NMR studies of the transcriptional inhibitor I kappa B alpha and its interaction with the transcription factor NF kappa B
- Author(s): Cervantes, Carla F.;
- et al.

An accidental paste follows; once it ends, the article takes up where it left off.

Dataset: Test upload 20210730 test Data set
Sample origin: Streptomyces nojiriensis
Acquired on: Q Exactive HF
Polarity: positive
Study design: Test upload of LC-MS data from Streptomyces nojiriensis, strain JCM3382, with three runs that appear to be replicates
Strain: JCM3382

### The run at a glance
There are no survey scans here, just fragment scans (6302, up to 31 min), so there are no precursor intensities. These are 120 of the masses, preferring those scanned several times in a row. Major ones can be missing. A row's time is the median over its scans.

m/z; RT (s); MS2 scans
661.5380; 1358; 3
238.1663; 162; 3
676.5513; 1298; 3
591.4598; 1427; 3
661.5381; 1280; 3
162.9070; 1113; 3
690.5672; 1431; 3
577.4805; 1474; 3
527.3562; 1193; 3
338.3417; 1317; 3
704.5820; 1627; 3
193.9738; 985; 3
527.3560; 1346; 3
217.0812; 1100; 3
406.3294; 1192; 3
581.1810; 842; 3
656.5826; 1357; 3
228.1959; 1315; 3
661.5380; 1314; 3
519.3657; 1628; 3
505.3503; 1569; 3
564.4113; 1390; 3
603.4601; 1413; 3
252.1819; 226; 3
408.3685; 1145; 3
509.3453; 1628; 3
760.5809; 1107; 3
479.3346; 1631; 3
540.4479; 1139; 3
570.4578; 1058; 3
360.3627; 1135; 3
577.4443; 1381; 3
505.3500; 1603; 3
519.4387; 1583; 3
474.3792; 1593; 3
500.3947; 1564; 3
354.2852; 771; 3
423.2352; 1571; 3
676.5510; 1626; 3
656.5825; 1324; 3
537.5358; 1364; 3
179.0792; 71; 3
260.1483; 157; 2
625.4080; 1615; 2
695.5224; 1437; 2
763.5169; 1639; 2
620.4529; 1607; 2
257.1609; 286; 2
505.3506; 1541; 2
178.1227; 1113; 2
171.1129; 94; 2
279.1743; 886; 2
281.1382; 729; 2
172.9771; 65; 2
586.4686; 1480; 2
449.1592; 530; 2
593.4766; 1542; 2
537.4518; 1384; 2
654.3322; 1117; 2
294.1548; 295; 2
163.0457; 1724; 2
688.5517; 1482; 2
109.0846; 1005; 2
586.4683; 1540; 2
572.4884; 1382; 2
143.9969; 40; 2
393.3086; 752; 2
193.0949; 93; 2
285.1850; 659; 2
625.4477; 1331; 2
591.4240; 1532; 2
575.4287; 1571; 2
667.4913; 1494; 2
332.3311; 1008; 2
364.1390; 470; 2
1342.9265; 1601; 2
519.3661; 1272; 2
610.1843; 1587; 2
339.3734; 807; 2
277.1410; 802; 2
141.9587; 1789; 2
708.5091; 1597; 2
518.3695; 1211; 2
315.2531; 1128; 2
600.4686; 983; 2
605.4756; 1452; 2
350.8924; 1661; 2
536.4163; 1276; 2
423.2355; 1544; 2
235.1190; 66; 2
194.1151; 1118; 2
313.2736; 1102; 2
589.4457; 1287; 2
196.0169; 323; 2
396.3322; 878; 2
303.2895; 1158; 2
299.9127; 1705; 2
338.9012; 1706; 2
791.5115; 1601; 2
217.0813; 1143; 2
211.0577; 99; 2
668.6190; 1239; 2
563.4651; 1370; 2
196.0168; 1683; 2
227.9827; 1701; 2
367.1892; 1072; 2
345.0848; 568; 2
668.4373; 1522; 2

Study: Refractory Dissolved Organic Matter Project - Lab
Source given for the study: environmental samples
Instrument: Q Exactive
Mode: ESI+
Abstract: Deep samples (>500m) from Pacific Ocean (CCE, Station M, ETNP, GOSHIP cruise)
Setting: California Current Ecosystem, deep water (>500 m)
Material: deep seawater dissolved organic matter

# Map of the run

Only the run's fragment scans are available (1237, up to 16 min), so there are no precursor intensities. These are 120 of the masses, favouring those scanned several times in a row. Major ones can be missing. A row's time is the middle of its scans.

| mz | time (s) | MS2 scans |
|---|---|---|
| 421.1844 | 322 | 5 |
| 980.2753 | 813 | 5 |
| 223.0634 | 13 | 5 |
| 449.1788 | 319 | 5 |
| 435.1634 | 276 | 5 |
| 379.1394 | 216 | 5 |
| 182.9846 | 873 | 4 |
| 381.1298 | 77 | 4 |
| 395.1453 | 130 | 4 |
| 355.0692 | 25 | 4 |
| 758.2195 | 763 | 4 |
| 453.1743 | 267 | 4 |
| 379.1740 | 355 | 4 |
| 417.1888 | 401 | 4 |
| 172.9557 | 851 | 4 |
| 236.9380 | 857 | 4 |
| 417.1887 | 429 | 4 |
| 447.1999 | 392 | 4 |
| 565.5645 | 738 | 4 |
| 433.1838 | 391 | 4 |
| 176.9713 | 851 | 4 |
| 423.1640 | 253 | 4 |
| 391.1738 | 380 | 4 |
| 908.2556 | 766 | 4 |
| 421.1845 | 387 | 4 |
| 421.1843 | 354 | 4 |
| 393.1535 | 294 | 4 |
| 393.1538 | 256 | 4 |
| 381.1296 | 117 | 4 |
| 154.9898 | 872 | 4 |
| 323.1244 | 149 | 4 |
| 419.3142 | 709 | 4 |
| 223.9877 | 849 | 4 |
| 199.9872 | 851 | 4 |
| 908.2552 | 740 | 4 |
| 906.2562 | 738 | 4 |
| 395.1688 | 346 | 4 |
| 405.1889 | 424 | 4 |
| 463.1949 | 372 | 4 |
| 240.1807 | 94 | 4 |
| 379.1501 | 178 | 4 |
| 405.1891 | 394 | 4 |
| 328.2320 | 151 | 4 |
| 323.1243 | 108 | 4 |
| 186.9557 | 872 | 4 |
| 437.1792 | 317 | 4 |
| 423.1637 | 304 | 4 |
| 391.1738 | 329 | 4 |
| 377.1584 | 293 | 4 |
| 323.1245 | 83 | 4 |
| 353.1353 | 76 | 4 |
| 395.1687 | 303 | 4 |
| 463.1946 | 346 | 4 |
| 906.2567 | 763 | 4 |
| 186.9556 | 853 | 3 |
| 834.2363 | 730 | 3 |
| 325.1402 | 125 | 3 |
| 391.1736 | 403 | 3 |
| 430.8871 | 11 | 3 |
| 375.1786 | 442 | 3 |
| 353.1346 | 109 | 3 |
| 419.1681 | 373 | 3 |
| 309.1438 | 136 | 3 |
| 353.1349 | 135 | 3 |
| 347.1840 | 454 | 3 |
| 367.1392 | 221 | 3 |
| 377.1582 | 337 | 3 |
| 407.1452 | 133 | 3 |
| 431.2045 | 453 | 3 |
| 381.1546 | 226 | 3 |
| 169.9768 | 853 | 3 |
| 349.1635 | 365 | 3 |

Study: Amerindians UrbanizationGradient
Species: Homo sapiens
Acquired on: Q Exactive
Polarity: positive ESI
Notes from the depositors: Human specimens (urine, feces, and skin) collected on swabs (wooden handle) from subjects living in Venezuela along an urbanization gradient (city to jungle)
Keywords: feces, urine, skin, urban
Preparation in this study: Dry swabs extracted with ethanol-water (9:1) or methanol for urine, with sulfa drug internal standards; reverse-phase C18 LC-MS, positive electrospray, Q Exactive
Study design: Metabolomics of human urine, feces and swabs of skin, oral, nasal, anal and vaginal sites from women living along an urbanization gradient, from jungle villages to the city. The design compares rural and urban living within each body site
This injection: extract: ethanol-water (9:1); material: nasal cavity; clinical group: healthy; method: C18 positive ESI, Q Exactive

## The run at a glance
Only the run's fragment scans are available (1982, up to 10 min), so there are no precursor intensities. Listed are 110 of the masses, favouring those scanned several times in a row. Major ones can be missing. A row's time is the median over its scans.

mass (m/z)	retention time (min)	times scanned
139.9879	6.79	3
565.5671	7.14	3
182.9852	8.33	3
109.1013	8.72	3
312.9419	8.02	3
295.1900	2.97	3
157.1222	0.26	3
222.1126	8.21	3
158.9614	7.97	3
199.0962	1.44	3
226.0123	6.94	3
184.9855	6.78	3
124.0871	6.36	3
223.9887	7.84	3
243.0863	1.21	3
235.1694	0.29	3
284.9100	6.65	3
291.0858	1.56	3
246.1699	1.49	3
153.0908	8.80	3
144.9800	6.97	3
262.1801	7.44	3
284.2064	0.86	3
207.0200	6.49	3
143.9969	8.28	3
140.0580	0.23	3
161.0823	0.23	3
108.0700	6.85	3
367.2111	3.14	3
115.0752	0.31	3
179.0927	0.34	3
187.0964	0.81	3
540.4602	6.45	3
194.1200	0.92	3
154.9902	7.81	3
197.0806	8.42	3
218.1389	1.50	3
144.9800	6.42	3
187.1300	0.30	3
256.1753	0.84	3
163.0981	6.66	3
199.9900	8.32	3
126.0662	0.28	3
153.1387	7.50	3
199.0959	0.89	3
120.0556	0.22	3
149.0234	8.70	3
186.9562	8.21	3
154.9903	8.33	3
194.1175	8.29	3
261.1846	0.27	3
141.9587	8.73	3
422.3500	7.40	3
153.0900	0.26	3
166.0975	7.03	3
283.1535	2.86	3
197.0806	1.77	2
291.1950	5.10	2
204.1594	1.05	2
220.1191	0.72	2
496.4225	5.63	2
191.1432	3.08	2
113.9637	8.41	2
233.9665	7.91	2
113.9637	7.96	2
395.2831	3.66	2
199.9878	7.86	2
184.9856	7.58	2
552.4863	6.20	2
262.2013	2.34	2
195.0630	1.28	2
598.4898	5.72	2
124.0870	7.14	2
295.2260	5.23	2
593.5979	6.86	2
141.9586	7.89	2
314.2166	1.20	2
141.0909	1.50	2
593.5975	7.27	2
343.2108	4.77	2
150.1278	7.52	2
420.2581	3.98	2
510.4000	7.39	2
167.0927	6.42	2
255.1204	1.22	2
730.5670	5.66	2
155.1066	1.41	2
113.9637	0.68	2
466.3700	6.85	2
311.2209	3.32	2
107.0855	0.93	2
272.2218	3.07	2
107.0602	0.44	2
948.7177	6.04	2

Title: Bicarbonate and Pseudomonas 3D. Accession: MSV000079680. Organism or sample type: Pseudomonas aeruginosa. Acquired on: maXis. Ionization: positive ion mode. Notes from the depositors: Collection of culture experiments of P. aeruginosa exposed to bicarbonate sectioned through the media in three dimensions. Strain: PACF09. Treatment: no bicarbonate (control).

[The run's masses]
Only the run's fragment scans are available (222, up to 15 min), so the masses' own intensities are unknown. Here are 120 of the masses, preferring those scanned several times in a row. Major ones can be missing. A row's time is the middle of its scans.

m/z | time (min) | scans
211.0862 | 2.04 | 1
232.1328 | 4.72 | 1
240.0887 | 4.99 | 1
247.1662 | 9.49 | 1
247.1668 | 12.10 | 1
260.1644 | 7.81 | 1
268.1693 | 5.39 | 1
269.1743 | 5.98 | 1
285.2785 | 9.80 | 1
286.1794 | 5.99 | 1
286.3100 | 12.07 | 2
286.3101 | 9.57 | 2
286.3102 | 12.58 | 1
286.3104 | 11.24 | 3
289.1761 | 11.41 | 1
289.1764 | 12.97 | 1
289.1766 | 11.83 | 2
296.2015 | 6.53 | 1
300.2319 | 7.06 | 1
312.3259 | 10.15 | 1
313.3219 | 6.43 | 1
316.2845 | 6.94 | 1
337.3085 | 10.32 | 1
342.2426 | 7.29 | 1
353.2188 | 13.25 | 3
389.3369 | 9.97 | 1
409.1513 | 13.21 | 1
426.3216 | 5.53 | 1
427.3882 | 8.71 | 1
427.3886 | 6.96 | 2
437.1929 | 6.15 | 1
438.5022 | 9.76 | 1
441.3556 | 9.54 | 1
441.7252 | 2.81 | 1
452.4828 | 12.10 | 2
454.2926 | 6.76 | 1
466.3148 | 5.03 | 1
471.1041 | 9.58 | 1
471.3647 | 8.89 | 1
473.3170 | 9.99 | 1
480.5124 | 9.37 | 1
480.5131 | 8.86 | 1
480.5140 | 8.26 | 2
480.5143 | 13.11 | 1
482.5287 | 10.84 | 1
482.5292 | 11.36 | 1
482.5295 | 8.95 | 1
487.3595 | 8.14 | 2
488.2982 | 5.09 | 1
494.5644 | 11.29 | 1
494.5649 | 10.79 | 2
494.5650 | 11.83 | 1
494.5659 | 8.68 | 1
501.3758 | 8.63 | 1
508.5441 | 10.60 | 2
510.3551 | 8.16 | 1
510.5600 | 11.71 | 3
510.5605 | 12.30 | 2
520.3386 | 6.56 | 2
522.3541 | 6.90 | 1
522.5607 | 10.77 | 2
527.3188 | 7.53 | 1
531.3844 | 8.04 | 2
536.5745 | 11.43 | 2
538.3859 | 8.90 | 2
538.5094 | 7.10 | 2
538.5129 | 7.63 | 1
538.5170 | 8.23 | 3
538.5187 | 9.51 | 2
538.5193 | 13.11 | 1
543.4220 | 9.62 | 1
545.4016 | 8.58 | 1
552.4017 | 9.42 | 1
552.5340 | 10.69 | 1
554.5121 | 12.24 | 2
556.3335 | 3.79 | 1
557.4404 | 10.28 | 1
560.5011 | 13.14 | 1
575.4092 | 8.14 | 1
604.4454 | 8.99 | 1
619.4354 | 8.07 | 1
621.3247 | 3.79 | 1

One of the reasons why functional proteins might be unfolded or partly folded in vivo is the relative ease and rapidity by which they can be degraded when not in complex with their biological target. Previous data has indicated that the ankyrin repeat domain of I[kappa]B[alpha], the primary inhibitor of NF-[kappa]B, may be incompletely folded in the absence of NF-[kappa]B. Based on this premise, the initial goal of this work was to investigate the solution structure and dynamics of the ankyrin repeat domain of Ikappa]B[alpha] in its free state by NMR. In the Chapters 2 and 3, solution NMR experiments on free I[kappa]B[alpha](67-206) protein, that allowed us to characterize the structure and dynamics of this "folded" part of the I[kappa]B[alpha] ankyrin repeat domain will be presented. A battery of NMR experiments, including chemical shifts, NOEs, amide proton exchange, backbone relaxation and residual I[kappa]B[alpha] and a peptide representing the nuclear localization sequence of NF- [kappa]B is characterized by NMR. Again, a battery of NMR and binding experiments are presented that show that the NLS polypeptide (residues 293-321 of NF-[kappa]B(p65) folds upon binding to I[kappa]B[alpha] providing a mechanistic explanation of how it is sequestered by inhibitor binding. In the final chapter, the full-length ankyrin repeat domain of I[kappa]B[alpha] ; is characterized. The fifth and sixth ankyrin repeats show very few cross peaks in the NMR indicating that they are weakly folded and in conformational exchange. By taking advantage of NMR data obtained on the bound protein as well as on a stabilized mutant, a good number of resonance assignments could be made. These assignments facilitated the interpretation of backbone dynamics experiments that allowed us to characterize the dynamics of the weakly- folded fifth and sixth repeats of the IκBα ankyrin repeat domain. Since the function of I[kappa]B[alpha] is so intimately related to its folded state, the experiments described herein should provide not only a detailed characterization of the free form of I[kappa]B[alpha], but also important insights into its function in vivo through characterization of its complex with NF-[kappa]B